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About TILLS

Do you wish there was a better way to diagnose language and literacy disorders—including dyslexia?

Would you like to compare oral and written language abilities directly?

Do you wish you had a better way to explain test results?


Then it’s time to discover the Test of Integrated Language and Literacy Skills™ (TILLS™), the groundbreaking assessment that tests oral and written language skills in students ages 6–18 years. Developed by a team of highly respected experts—Nickola Nelson, Elena Plante, Nancy Helm-Estabrooks, and Gillian Hotz—TILLS features 15 extensively researched subtests, all fine-tuned to meet strong psychometric standards using scientific evidence gathered in numerous pilot studies and trials. Through the subtests, you’ll assess and compare the full range of students’ oral and written language and literacy skills. The resulting scores and the clear, at-a-glance TILLS Profile help you identify and track a student’s strengths and weaknesses—information you’ll use as you develop custom-tailored interventions to improve students’ communication skills.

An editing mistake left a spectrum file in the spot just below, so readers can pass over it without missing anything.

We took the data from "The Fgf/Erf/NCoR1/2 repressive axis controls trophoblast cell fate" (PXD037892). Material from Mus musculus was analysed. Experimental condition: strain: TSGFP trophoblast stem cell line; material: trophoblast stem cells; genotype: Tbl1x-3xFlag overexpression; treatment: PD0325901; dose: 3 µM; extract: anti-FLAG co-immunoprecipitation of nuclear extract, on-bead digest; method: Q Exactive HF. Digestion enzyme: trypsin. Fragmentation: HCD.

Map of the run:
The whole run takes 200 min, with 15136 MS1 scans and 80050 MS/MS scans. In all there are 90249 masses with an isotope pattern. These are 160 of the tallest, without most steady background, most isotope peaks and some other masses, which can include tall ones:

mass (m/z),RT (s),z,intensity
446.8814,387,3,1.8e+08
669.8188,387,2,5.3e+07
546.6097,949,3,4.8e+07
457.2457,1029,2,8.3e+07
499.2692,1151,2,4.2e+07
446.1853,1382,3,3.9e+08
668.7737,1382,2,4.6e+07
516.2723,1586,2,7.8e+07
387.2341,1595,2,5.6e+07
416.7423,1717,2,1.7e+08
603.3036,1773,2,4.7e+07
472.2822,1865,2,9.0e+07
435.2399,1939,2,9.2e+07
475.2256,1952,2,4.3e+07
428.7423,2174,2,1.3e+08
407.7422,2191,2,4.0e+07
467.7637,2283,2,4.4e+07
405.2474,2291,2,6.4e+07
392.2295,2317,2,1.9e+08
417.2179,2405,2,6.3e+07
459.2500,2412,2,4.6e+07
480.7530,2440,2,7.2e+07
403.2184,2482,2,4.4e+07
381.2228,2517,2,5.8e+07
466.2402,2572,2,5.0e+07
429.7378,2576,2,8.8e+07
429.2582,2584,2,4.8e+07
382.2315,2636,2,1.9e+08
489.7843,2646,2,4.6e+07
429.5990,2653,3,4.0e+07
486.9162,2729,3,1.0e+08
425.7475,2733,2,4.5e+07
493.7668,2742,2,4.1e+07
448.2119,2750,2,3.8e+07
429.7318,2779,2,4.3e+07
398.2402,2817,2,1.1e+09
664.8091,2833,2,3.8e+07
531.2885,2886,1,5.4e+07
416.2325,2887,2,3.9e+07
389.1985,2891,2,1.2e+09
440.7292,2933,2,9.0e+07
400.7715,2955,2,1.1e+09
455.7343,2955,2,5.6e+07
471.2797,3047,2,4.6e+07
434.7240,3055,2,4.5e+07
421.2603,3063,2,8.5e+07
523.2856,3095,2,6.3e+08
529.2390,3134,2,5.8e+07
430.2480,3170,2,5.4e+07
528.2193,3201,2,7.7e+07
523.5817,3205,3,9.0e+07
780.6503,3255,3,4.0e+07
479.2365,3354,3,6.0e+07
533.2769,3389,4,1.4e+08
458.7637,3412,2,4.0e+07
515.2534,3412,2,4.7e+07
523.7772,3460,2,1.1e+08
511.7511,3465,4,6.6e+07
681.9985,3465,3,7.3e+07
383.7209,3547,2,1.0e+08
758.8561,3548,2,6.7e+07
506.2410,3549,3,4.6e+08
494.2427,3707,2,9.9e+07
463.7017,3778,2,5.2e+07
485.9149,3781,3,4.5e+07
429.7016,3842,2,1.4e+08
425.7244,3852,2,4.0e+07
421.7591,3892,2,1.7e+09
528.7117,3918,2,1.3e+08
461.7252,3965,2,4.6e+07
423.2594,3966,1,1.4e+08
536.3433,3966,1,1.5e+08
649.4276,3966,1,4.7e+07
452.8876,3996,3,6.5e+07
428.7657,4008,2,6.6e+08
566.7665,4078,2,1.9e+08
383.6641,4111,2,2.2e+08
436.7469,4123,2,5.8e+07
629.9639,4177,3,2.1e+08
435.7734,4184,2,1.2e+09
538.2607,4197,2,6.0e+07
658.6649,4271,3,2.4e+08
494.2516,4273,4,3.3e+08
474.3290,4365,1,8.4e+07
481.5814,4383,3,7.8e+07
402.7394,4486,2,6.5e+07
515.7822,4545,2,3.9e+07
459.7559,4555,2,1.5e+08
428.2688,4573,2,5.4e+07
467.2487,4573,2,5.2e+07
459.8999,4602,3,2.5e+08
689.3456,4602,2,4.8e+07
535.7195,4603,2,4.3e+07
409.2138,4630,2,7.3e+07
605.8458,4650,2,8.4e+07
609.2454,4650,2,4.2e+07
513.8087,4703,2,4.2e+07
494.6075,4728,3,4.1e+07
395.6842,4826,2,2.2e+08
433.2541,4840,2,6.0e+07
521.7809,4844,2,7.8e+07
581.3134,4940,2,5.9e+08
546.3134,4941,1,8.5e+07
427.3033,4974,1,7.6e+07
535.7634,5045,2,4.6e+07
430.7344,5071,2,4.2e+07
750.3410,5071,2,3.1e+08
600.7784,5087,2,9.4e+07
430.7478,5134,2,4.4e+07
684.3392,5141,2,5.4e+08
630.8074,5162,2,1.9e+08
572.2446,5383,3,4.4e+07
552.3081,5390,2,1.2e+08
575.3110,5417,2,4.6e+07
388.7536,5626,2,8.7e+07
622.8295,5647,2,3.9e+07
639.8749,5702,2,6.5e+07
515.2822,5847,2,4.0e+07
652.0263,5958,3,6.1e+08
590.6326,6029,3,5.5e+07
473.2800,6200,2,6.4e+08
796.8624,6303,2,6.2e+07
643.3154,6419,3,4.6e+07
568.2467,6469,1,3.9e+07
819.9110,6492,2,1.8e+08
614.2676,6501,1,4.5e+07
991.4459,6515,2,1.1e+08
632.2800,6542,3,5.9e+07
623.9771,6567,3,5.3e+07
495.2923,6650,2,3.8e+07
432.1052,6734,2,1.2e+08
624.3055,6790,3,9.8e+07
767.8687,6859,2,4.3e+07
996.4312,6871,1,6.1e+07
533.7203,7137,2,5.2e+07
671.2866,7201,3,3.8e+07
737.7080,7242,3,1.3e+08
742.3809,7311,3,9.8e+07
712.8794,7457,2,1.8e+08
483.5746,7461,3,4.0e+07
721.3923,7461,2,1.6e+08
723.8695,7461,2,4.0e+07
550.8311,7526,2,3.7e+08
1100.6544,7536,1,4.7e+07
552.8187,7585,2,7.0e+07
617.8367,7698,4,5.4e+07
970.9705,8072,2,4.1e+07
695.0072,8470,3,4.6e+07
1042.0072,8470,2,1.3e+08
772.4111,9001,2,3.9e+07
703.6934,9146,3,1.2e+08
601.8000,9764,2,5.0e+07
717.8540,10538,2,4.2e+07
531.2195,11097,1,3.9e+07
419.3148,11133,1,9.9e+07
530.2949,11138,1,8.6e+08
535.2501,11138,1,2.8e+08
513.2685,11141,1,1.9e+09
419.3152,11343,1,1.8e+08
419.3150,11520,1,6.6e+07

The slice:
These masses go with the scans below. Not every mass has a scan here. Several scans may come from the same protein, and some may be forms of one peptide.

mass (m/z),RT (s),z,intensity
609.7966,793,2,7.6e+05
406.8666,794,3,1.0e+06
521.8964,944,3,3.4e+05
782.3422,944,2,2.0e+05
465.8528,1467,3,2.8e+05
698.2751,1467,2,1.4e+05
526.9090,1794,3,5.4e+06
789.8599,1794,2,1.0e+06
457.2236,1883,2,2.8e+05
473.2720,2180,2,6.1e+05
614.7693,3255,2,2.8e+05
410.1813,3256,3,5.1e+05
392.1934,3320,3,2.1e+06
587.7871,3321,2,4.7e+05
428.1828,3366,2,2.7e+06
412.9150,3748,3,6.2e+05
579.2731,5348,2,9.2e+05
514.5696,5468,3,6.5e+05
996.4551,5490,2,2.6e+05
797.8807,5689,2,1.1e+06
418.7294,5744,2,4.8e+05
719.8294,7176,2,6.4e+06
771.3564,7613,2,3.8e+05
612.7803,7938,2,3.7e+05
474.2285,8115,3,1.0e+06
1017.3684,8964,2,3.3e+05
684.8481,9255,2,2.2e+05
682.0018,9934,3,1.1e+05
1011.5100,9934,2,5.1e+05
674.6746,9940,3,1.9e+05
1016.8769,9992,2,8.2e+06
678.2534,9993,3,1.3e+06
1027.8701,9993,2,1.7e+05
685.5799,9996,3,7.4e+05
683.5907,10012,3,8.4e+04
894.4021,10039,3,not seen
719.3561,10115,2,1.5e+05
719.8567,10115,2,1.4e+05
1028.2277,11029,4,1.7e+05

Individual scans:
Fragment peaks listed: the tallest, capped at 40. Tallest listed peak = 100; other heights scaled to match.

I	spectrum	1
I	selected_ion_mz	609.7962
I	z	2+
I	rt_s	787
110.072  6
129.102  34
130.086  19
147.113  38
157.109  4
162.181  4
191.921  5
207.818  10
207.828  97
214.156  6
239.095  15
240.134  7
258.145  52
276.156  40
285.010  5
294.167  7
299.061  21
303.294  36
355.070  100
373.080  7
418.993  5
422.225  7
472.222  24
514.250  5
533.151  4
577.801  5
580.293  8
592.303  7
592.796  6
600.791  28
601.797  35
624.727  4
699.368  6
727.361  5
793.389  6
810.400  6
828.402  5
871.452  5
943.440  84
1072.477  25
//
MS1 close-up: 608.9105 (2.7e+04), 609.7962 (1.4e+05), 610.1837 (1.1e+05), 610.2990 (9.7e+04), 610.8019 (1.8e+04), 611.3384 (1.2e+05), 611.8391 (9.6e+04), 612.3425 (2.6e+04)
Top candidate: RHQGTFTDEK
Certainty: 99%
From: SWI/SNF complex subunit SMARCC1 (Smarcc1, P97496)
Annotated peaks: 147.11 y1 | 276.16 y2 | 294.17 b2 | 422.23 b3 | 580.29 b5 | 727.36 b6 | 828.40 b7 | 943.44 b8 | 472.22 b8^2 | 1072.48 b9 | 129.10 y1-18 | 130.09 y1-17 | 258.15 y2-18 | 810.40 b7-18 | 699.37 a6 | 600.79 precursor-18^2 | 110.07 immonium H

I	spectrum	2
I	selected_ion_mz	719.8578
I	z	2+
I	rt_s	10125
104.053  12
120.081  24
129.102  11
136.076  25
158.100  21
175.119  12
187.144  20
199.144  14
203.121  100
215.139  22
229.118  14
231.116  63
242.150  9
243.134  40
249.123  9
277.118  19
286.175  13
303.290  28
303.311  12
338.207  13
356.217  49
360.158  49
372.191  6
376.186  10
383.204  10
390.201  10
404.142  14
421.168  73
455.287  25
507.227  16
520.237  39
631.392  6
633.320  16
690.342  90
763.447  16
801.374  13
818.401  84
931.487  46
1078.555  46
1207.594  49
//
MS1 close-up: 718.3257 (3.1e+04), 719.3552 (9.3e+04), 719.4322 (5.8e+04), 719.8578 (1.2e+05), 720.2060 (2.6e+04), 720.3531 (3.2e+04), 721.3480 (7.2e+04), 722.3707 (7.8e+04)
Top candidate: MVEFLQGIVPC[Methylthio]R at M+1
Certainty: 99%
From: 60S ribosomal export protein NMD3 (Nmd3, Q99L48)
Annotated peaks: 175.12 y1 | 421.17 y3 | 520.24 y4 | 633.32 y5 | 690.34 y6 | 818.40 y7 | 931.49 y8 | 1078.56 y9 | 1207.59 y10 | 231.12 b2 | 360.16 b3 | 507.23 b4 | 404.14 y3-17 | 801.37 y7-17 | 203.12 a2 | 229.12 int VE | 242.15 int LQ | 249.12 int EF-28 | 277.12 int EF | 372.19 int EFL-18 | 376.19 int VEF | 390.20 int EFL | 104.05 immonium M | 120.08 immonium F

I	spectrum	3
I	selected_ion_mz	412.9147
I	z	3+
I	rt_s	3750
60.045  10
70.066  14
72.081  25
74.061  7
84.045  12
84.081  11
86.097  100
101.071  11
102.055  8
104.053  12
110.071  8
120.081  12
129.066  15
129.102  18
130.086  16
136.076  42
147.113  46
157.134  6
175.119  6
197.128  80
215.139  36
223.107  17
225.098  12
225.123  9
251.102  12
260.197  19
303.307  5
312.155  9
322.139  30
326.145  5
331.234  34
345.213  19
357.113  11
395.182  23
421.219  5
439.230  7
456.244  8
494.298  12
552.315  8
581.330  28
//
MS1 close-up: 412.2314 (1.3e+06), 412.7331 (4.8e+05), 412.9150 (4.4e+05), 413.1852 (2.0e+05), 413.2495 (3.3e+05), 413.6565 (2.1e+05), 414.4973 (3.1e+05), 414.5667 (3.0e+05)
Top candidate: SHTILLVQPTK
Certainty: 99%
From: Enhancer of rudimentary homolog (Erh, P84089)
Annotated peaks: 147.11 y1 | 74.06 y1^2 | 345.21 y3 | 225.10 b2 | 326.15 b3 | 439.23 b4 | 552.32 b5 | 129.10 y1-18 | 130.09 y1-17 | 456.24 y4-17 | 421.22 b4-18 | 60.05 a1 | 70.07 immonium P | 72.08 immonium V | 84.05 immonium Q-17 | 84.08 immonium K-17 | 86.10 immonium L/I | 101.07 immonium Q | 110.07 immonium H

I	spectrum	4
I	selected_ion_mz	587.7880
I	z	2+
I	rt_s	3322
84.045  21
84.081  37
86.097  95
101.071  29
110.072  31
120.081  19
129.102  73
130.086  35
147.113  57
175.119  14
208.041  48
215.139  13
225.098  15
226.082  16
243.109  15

TILLS At-A-Glance

What does TILLS do?

TILLS has been standardized for three purposes:
  • to identify language and literacy disorders
  • to document patterns of relative strengths and weaknesses
  • to track changes in language and literacy skills over time

How does TILLS assessment work?

Through a series of 15 subtests in key areas like speech perception and production, decoding and spelling, comprehension, and story recall, TILLS lets you capture the full picture of students’ oral and written language skills. TILLS was developed so you can administer the entire test, single subtests, or combinations of them in one or more sessions.

How long does TILLS take?

Comprehensive assessment with TILLS can typically be administered in just 90 minutes or less.

Who uses TILLS?

TILLS can be administered by speech-language pathologists, special educators, reading specialists, learning disability specialists, neuropsychologists, educational psychologists, and other educational specialists trained in individualized test administration.

When was TILLS Published?

TILLS was published in 2016.

Which students should be assessed with TILLS?

TILLS is ideal for evaluating students between the ages of 6 and 18 years: